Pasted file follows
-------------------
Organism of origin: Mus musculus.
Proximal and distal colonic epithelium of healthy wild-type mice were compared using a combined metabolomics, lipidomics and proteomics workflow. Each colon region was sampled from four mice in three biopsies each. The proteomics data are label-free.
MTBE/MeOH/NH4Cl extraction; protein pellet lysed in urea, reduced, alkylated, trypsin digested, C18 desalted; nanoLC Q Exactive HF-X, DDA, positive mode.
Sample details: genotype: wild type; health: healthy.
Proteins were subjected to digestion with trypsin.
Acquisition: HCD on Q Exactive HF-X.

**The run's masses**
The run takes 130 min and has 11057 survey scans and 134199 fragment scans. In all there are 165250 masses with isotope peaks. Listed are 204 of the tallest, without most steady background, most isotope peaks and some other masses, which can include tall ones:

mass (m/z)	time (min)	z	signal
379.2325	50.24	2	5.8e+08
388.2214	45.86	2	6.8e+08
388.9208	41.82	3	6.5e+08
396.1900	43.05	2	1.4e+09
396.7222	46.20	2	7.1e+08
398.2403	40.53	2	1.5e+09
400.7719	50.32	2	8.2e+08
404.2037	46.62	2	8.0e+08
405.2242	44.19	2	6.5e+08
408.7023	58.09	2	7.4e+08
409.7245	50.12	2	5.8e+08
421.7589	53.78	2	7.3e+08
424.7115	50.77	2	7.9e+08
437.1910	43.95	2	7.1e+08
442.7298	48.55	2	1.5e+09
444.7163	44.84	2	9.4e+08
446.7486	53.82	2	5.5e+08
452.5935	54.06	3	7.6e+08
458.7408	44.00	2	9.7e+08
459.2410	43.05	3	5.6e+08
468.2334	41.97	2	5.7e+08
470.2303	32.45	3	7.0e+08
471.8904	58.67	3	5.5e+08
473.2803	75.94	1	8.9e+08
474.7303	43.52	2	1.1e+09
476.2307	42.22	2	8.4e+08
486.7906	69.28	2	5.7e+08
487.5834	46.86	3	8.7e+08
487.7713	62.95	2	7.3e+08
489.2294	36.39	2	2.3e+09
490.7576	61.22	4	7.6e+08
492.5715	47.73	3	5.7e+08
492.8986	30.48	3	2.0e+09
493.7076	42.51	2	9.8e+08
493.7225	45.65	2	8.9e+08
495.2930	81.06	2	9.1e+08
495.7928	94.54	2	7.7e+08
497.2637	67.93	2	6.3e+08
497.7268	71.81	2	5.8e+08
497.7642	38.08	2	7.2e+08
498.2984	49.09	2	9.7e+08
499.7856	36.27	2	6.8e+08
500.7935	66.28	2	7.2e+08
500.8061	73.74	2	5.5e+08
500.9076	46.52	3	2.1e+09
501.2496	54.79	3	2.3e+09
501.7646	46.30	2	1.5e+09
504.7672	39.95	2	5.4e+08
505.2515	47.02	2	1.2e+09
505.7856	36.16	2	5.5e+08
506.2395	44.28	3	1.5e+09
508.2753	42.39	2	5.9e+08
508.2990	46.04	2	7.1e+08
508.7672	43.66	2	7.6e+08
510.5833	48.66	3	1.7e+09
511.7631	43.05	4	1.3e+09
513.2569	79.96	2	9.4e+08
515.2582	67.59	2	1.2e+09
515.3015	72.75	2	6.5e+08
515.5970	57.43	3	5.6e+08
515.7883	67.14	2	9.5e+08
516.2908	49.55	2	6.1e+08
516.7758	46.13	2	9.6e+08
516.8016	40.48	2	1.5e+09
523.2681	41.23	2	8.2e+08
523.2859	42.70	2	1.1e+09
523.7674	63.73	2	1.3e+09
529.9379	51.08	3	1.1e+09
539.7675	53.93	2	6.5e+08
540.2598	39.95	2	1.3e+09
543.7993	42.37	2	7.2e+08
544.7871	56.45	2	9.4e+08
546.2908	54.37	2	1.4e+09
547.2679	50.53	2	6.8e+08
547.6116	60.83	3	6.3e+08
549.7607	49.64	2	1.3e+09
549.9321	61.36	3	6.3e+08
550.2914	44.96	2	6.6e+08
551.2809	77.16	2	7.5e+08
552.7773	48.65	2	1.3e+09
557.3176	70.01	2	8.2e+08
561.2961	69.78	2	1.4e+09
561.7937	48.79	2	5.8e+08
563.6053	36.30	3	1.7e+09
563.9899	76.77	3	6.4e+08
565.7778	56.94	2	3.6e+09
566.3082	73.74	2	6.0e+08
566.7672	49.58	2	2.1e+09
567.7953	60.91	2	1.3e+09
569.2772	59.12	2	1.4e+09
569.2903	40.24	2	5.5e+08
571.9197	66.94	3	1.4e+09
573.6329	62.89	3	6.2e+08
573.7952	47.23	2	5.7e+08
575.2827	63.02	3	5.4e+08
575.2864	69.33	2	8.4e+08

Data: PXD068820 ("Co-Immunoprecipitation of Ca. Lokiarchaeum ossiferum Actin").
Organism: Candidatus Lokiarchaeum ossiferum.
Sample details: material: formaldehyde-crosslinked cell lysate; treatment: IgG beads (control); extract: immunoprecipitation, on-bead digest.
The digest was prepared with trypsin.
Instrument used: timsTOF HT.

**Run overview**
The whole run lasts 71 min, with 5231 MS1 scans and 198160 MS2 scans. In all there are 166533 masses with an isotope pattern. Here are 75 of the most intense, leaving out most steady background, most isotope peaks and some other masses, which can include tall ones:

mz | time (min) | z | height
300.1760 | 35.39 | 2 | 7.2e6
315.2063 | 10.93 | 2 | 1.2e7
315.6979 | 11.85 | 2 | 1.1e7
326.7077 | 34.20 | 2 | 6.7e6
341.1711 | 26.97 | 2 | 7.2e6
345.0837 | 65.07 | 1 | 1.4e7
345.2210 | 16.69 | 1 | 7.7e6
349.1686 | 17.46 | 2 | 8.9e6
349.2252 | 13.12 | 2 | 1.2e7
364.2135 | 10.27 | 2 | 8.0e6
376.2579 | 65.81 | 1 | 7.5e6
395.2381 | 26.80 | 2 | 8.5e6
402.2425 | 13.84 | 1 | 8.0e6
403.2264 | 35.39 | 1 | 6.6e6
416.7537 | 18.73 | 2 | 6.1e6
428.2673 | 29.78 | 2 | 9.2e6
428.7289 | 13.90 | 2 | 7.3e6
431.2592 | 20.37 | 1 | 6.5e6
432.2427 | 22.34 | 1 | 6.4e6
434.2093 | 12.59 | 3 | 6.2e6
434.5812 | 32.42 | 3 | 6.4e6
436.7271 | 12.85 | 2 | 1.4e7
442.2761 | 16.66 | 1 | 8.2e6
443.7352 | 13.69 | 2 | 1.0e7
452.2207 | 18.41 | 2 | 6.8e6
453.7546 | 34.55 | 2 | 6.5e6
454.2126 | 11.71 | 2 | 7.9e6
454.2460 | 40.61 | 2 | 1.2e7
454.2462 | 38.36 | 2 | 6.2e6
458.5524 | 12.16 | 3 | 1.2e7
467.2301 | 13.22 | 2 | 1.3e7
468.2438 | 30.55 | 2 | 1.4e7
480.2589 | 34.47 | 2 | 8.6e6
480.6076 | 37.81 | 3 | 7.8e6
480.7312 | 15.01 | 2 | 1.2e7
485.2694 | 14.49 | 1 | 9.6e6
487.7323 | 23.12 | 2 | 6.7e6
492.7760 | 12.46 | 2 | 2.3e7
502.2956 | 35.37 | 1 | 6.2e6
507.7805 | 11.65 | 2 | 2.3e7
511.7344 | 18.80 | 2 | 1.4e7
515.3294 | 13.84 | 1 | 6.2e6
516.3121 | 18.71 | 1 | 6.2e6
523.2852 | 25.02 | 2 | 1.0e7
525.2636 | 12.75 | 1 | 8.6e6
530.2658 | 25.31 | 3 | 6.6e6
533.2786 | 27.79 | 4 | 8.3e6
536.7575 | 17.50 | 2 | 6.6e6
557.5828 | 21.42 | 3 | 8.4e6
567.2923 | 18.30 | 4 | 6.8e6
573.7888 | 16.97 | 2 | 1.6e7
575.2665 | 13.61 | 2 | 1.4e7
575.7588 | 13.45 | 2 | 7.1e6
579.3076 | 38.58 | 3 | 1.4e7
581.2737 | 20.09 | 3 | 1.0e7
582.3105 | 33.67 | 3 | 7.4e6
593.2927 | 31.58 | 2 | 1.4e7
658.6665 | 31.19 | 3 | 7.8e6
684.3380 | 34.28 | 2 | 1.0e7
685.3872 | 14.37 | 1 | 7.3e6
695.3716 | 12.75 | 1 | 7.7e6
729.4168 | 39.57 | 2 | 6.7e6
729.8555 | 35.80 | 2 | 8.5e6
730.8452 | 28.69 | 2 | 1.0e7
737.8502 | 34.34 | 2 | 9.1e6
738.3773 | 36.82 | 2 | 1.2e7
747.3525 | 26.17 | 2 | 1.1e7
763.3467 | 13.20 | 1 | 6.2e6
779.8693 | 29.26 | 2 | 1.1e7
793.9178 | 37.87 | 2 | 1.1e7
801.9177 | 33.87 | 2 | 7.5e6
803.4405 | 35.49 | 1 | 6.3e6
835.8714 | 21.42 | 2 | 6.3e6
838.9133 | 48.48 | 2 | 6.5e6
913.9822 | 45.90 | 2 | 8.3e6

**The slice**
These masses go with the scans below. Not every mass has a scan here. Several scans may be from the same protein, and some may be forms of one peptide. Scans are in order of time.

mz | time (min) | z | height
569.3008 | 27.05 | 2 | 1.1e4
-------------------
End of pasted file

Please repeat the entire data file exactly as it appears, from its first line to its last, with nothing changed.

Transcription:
Organism of origin: Mus musculus.
Proximal and distal colonic epithelium of healthy wild-type mice were compared using a combined metabolomics, lipidomics and proteomics workflow. Each colon region was sampled from four mice in three biopsies each. The proteomics data are label-free.
MTBE/MeOH/NH4Cl extraction; protein pellet lysed in urea, reduced, alkylated, trypsin digested, C18 desalted; nanoLC Q Exactive HF-X, DDA, positive mode.
Sample details: genotype: wild type; health: healthy.
Proteins were subjected to digestion with trypsin.
Acquisition: HCD on Q Exactive HF-X.

**The run's masses**
The run takes 130 min and has 11057 survey scans and 134199 fragment scans. In all there are 165250 masses with isotope peaks. Listed are 204 of the tallest, without most steady background, most isotope peaks and some other masses, which can include tall ones:

mass (m/z)	time (min)	z	signal
379.2325	50.24	2	5.8e+08
388.2214	45.86	2	6.8e+08
388.9208	41.82	3	6.5e+08
396.1900	43.05	2	1.4e+09
396.7222	46.20	2	7.1e+08
398.2403	40.53	2	1.5e+09
400.7719	50.32	2	8.2e+08
404.2037	46.62	2	8.0e+08
405.2242	44.19	2	6.5e+08
408.7023	58.09	2	7.4e+08
409.7245	50.12	2	5.8e+08
421.7589	53.78	2	7.3e+08
424.7115	50.77	2	7.9e+08
437.1910	43.95	2	7.1e+08
442.7298	48.55	2	1.5e+09
444.7163	44.84	2	9.4e+08
446.7486	53.82	2	5.5e+08
452.5935	54.06	3	7.6e+08
458.7408	44.00	2	9.7e+08
459.2410	43.05	3	5.6e+08
468.2334	41.97	2	5.7e+08
470.2303	32.45	3	7.0e+08
471.8904	58.67	3	5.5e+08
473.2803	75.94	1	8.9e+08
474.7303	43.52	2	1.1e+09
476.2307	42.22	2	8.4e+08
486.7906	69.28	2	5.7e+08
487.5834	46.86	3	8.7e+08
487.7713	62.95	2	7.3e+08
489.2294	36.39	2	2.3e+09
490.7576	61.22	4	7.6e+08
492.5715	47.73	3	5.7e+08
492.8986	30.48	3	2.0e+09
493.7076	42.51	2	9.8e+08
493.7225	45.65	2	8.9e+08
495.2930	81.06	2	9.1e+08
495.7928	94.54	2	7.7e+08
497.2637	67.93	2	6.3e+08
497.7268	71.81	2	5.8e+08
497.7642	38.08	2	7.2e+08
498.2984	49.09	2	9.7e+08
499.7856	36.27	2	6.8e+08
500.7935	66.28	2	7.2e+08
500.8061	73.74	2	5.5e+08
500.9076	46.52	3	2.1e+09
501.2496	54.79	3	2.3e+09
501.7646	46.30	2	1.5e+09
504.7672	39.95	2	5.4e+08
505.2515	47.02	2	1.2e+09
505.7856	36.16	2	5.5e+08
506.2395	44.28	3	1.5e+09
508.2753	42.39	2	5.9e+08
508.2990	46.04	2	7.1e+08
508.7672	43.66	2	7.6e+08
510.5833	48.66	3	1.7e+09
511.7631	43.05	4	1.3e+09
513.2569	79.96	2	9.4e+08
515.2582	67.59	2	1.2e+09
515.3015	72.75	2	6.5e+08
515.5970	57.43	3	5.6e+08
515.7883	67.14	2	9.5e+08
516.2908	49.55	2	6.1e+08
516.7758	46.13	2	9.6e+08
516.8016	40.48	2	1.5e+09
523.2681	41.23	2	8.2e+08
523.2859	42.70	2	1.1e+09
523.7674	63.73	2	1.3e+09
529.9379	51.08	3	1.1e+09
539.7675	53.93	2	6.5e+08
540.2598	39.95	2	1.3e+09
543.7993	42.37	2	7.2e+08
544.7871	56.45	2	9.4e+08
546.2908	54.37	2	1.4e+09
547.2679	50.53	2	6.8e+08
547.6116	60.83	3	6.3e+08
549.7607	49.64	2	1.3e+09
549.9321	61.36	3	6.3e+08
550.2914	44.96	2	6.6e+08
551.2809	77.16	2	7.5e+08
552.7773	48.65	2	1.3e+09
557.3176	70.01	2	8.2e+08
561.2961	69.78	2	1.4e+09
561.7937	48.79	2	5.8e+08
563.6053	36.30	3	1.7e+09
563.9899	76.77	3	6.4e+08
565.7778	56.94	2	3.6e+09
566.3082	73.74	2	6.0e+08
566.7672	49.58	2	2.1e+09
567.7953	60.91	2	1.3e+09
569.2772	59.12	2	1.4e+09
569.2903	40.24	2	5.5e+08
571.9197	66.94	3	1.4e+09
573.6329	62.89	3	6.2e+08
573.7952	47.23	2	5.7e+08
575.2827	63.02	3	5.4e+08
575.2864	69.33	2	8.4e+08

Data: PXD068820 ("Co-Immunoprecipitation of Ca. Lokiarchaeum ossiferum Actin").
Organism: Candidatus Lokiarchaeum ossiferum.
Sample details: material: formaldehyde-crosslinked cell lysate; treatment: IgG beads (control); extract: immunoprecipitation, on-bead digest.
The digest was prepared with trypsin.
Instrument used: timsTOF HT.

**Run overview**
The whole run lasts 71 min, with 5231 MS1 scans and 198160 MS2 scans. In all there are 166533 masses with an isotope pattern. Here are 75 of the most intense, leaving out most steady background, most isotope peaks and some other masses, which can include tall ones:

mz | time (min) | z | height
300.1760 | 35.39 | 2 | 7.2e6
315.2063 | 10.93 | 2 | 1.2e7
315.6979 | 11.85 | 2 | 1.1e7
326.7077 | 34.20 | 2 | 6.7e6
341.1711 | 26.97 | 2 | 7.2e6
345.0837 | 65.07 | 1 | 1.4e7
345.2210 | 16.69 | 1 | 7.7e6
349.1686 | 17.46 | 2 | 8.9e6
349.2252 | 13.12 | 2 | 1.2e7
364.2135 | 10.27 | 2 | 8.0e6
376.2579 | 65.81 | 1 | 7.5e6
395.2381 | 26.80 | 2 | 8.5e6
402.2425 | 13.84 | 1 | 8.0e6
403.2264 | 35.39 | 1 | 6.6e6
416.7537 | 18.73 | 2 | 6.1e6
428.2673 | 29.78 | 2 | 9.2e6
428.7289 | 13.90 | 2 | 7.3e6
431.2592 | 20.37 | 1 | 6.5e6
432.2427 | 22.34 | 1 | 6.4e6
434.2093 | 12.59 | 3 | 6.2e6
434.5812 | 32.42 | 3 | 6.4e6
436.7271 | 12.85 | 2 | 1.4e7
442.2761 | 16.66 | 1 | 8.2e6
443.7352 | 13.69 | 2 | 1.0e7
452.2207 | 18.41 | 2 | 6.8e6
453.7546 | 34.55 | 2 | 6.5e6
454.2126 | 11.71 | 2 | 7.9e6
454.2460 | 40.61 | 2 | 1.2e7
454.2462 | 38.36 | 2 | 6.2e6
458.5524 | 12.16 | 3 | 1.2e7
467.2301 | 13.22 | 2 | 1.3e7
468.2438 | 30.55 | 2 | 1.4e7
480.2589 | 34.47 | 2 | 8.6e6
480.6076 | 37.81 | 3 | 7.8e6
480.7312 | 15.01 | 2 | 1.2e7
485.2694 | 14.49 | 1 | 9.6e6
487.7323 | 23.12 | 2 | 6.7e6
492.7760 | 12.46 | 2 | 2.3e7
502.2956 | 35.37 | 1 | 6.2e6
507.7805 | 11.65 | 2 | 2.3e7
511.7344 | 18.80 | 2 | 1.4e7
515.3294 | 13.84 | 1 | 6.2e6
516.3121 | 18.71 | 1 | 6.2e6
523.2852 | 25.02 | 2 | 1.0e7
525.2636 | 12.75 | 1 | 8.6e6
530.2658 | 25.31 | 3 | 6.6e6
533.2786 | 27.79 | 4 | 8.3e6
536.7575 | 17.50 | 2 | 6.6e6
557.5828 | 21.42 | 3 | 8.4e6
567.2923 | 18.30 | 4 | 6.8e6
573.7888 | 16.97 | 2 | 1.6e7
575.2665 | 13.61 | 2 | 1.4e7
575.7588 | 13.45 | 2 | 7.1e6
579.3076 | 38.58 | 3 | 1.4e7
581.2737 | 20.09 | 3 | 1.0e7
582.3105 | 33.67 | 3 | 7.4e6
593.2927 | 31.58 | 2 | 1.4e7
658.6665 | 31.19 | 3 | 7.8e6
684.3380 | 34.28 | 2 | 1.0e7
685.3872 | 14.37 | 1 | 7.3e6
695.3716 | 12.75 | 1 | 7.7e6
729.4168 | 39.57 | 2 | 6.7e6
729.8555 | 35.80 | 2 | 8.5e6
730.8452 | 28.69 | 2 | 1.0e7
737.8502 | 34.34 | 2 | 9.1e6
738.3773 | 36.82 | 2 | 1.2e7
747.3525 | 26.17 | 2 | 1.1e7
763.3467 | 13.20 | 1 | 6.2e6
779.8693 | 29.26 | 2 | 1.1e7
793.9178 | 37.87 | 2 | 1.1e7
801.9177 | 33.87 | 2 | 7.5e6
803.4405 | 35.49 | 1 | 6.3e6
835.8714 | 21.42 | 2 | 6.3e6
838.9133 | 48.48 | 2 | 6.5e6
913.9822 | 45.90 | 2 | 8.3e6

**The slice**
These masses go with the scans below. Not every mass has a scan here. Several scans may be from the same protein, and some may be forms of one peptide. Scans are in order of time.

mz | time (min) | z | height
569.3008 | 27.05 | 2 | 1.1e4